Sales and Marketing Director of OneSavings Bank, John Eastgate
“The state of the housing market reflects the level of consumer confidence, and right now, it’s negative and getting worse, which can hardly come as a surprise given the inability of our elected leaders to separate personal agendas from public responsibility and achieve an orderly Brexit. With disorder looking like it will reign supreme into at least January, the market outlook is at best subdued and if we end up with a no deal Brexit, then there will arguably be bigger issues than house prices to deal with. Uncertainty might well be perpetuated even further into 2019, not least if rising calls for a second referendum gain parliamentary traction, as it appears they might. Of course, if our Prime Minister can pull a lapin from the European chapeau, then we might well see confidence – and the housing market – stabilise.
Markets need willing sellers and willing buyers however in the absence of confidence, consumers avoid risk and choose the ‘do nothing’, suggesting that there will be an absence of both. That will see the purchase market particularly challenged, leaving lenders with an increased dependency on re-mortgage business. As well as chasing a limited pool of purchasers, lenders will home in on the retention of existing borrowers, who can expect some [relatively] good retention products to be available, either direct from lenders, or, increasingly, through lenders working with brokers. If the recent reduction in long-term swap rates flows through into actual borrowing rates, then all borrowers might benefit from an extended period of very competitive long-term fixes.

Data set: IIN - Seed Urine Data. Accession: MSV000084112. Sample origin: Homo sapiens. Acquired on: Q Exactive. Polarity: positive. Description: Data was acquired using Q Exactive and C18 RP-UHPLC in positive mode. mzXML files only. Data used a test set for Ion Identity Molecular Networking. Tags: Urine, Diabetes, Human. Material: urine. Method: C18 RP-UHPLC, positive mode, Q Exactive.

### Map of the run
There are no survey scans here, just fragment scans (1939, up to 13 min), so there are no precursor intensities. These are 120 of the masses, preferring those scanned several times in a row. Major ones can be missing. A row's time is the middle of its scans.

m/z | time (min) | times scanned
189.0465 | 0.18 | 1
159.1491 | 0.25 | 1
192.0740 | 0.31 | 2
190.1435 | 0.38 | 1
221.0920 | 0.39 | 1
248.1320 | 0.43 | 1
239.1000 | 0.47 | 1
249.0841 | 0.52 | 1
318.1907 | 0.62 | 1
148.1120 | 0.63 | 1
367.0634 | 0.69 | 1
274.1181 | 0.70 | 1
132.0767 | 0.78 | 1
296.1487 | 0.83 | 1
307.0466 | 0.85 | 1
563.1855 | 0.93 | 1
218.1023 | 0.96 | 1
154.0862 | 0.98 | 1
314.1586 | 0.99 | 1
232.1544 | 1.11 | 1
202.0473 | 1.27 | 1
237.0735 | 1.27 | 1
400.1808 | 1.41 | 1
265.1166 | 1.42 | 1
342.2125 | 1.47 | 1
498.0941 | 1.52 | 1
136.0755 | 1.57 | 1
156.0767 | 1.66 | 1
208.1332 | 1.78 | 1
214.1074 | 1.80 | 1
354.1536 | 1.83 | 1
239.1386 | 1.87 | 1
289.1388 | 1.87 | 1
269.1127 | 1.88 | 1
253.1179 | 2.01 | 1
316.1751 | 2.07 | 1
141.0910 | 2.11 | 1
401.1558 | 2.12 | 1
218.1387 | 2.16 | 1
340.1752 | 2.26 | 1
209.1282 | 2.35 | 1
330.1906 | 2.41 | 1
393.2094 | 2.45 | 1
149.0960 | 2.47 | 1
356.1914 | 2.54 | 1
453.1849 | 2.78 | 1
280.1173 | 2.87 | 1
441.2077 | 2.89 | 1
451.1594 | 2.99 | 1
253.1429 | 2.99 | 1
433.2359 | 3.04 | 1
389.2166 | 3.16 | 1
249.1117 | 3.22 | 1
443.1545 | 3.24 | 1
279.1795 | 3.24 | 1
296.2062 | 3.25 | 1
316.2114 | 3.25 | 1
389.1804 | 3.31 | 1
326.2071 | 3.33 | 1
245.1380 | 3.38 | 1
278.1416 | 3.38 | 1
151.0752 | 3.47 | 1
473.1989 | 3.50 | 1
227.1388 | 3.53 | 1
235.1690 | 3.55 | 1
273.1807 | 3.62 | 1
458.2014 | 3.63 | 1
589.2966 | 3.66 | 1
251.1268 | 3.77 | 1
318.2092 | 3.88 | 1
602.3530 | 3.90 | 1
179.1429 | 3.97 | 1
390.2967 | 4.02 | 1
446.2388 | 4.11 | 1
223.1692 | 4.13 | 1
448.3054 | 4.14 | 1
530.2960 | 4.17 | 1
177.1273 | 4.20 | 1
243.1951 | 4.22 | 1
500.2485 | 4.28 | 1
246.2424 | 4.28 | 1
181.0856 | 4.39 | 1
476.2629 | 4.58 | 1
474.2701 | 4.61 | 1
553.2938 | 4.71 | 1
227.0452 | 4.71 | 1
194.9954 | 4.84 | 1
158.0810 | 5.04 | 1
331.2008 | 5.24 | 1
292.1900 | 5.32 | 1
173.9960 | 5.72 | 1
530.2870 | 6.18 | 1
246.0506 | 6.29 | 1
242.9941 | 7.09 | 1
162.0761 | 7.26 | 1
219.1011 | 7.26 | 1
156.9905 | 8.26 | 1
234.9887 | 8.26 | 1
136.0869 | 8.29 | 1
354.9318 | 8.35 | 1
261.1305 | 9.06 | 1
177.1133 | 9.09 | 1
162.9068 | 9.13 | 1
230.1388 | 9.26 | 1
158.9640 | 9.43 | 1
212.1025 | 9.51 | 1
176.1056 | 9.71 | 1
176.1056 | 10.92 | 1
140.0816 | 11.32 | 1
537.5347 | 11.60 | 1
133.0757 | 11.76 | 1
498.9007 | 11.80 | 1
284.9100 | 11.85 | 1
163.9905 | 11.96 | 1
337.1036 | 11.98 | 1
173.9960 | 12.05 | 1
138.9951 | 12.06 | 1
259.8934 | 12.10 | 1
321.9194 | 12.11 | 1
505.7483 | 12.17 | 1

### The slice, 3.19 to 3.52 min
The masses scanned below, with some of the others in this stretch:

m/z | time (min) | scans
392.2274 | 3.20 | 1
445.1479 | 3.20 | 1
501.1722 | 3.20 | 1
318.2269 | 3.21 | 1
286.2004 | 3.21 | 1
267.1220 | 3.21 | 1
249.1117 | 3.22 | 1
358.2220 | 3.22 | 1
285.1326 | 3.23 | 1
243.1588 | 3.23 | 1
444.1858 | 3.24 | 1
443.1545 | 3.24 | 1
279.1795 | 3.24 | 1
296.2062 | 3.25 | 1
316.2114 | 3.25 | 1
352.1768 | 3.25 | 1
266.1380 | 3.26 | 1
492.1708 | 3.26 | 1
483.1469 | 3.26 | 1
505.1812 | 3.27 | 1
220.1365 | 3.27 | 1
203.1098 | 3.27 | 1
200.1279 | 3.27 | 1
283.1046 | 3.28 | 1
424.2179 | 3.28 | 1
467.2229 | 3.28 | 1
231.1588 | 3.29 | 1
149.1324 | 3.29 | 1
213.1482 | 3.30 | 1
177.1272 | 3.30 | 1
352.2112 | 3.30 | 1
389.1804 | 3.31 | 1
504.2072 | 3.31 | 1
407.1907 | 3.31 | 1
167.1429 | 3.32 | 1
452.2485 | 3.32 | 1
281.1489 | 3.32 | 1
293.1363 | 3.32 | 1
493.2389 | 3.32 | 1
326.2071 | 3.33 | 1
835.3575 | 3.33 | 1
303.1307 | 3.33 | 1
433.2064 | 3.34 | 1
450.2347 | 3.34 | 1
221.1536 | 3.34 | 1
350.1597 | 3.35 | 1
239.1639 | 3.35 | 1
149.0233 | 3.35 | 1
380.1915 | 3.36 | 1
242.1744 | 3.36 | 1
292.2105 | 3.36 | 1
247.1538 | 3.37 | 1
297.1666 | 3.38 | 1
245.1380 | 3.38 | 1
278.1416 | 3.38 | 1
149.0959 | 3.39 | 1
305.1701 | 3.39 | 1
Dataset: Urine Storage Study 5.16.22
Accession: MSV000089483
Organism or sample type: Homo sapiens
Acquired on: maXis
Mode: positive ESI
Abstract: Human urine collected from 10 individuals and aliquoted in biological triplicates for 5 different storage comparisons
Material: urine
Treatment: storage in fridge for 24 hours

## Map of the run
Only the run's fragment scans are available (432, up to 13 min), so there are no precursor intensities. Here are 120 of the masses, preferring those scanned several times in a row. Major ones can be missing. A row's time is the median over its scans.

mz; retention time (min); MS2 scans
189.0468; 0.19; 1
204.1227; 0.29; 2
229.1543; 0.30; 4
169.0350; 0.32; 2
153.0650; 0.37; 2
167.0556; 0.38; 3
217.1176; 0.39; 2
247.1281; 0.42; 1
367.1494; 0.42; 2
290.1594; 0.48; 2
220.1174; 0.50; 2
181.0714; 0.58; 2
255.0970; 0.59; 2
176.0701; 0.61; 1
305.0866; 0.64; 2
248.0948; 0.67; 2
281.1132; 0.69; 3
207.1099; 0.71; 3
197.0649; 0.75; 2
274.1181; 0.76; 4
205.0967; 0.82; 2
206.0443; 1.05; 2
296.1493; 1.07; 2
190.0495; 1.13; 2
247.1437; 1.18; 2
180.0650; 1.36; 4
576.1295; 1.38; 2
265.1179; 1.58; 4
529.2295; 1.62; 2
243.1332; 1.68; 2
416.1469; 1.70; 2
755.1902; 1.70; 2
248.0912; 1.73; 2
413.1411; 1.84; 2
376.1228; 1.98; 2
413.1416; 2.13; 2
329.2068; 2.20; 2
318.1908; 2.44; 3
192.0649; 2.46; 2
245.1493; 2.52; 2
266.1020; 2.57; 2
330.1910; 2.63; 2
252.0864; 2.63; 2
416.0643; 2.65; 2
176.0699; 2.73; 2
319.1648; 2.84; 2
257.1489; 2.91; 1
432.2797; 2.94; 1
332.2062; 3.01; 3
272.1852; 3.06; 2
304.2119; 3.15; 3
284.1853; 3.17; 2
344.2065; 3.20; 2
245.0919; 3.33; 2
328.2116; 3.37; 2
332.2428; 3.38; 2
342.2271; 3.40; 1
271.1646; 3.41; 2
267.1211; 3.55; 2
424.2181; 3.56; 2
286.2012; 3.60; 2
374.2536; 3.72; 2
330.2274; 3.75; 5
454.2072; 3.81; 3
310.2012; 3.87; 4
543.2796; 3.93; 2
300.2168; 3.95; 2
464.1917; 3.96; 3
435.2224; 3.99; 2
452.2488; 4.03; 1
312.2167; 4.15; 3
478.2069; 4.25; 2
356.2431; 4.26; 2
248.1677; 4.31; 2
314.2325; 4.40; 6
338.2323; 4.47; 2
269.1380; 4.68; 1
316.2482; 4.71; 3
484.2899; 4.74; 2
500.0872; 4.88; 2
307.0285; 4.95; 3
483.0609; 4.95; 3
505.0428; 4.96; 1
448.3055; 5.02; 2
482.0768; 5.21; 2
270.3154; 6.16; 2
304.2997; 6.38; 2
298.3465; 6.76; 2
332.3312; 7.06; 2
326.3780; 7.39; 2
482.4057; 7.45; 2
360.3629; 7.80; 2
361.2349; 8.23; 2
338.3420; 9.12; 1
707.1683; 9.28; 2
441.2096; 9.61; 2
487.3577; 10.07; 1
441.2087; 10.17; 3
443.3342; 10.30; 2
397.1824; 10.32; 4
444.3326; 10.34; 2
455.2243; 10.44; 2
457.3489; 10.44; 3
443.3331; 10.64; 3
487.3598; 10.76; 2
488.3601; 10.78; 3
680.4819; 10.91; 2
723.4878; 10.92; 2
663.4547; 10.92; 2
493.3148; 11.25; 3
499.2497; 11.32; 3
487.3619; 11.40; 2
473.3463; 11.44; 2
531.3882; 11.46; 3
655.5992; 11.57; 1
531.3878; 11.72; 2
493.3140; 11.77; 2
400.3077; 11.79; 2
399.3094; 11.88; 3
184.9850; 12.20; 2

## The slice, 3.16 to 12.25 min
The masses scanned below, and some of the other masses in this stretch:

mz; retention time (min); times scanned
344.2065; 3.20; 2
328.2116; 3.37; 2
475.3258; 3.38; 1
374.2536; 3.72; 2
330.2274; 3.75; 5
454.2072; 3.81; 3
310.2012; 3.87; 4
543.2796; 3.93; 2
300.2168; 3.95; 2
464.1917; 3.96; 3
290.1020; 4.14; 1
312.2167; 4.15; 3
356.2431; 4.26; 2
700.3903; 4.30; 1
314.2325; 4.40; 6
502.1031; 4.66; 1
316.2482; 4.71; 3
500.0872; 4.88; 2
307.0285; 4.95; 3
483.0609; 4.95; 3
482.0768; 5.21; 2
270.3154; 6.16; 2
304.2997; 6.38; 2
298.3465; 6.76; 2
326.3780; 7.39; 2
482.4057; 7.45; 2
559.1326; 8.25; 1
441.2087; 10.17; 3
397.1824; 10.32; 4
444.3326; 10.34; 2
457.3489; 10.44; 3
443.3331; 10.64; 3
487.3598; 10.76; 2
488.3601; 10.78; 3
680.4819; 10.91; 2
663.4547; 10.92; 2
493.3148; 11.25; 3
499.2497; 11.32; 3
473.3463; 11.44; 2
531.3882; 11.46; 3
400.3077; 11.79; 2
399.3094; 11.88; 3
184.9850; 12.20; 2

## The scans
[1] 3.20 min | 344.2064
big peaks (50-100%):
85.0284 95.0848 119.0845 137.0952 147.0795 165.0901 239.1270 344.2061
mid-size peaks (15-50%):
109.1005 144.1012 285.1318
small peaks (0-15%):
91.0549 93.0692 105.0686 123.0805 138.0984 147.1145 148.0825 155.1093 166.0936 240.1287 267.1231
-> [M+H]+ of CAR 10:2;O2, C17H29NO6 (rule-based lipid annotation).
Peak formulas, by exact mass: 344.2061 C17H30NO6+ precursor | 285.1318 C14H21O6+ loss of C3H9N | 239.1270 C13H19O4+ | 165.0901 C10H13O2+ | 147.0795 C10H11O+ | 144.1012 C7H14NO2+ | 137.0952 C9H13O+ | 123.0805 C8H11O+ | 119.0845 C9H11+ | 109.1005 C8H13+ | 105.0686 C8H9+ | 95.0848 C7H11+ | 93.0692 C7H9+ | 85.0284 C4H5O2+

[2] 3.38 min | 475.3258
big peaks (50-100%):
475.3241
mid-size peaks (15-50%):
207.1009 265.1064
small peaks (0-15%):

In 2018 we saw landlord’s finances squeezed by tax changes, and as of early next year, this will be exacerbated as the tax changes bite that bit harder; landlords will notice on their January tax bills the 50% mortgage interest tax relief reduction, and as of April, this will climb to 75%. This will continue to dampen new purchase activity, especially from small-scale or highly leveraged investors. Many professional landlords have already created limited companies and moved their portfolios into this in order to protect themselves as much as possible from the tax changes, and we expect that as the tax changes bite even harder, there will still be solid demand for limited company loans from professional investors. The tax changes heighten the importance of yield for landlords, with many professional landlords already looking further afield to access higher yields, and some diversifying into HMO, commercial and semi-commercial property. It’s likely we’ll see elements of this behaviour next year as well. Notwithstanding the reality that the UK’s economic and political outlook is at its most unpredictable for decades, professional investors, looking at the long-term, will continue to see the attractiveness of the sector, which will continue to fulfil an essential part of the UK’s housing landscape.”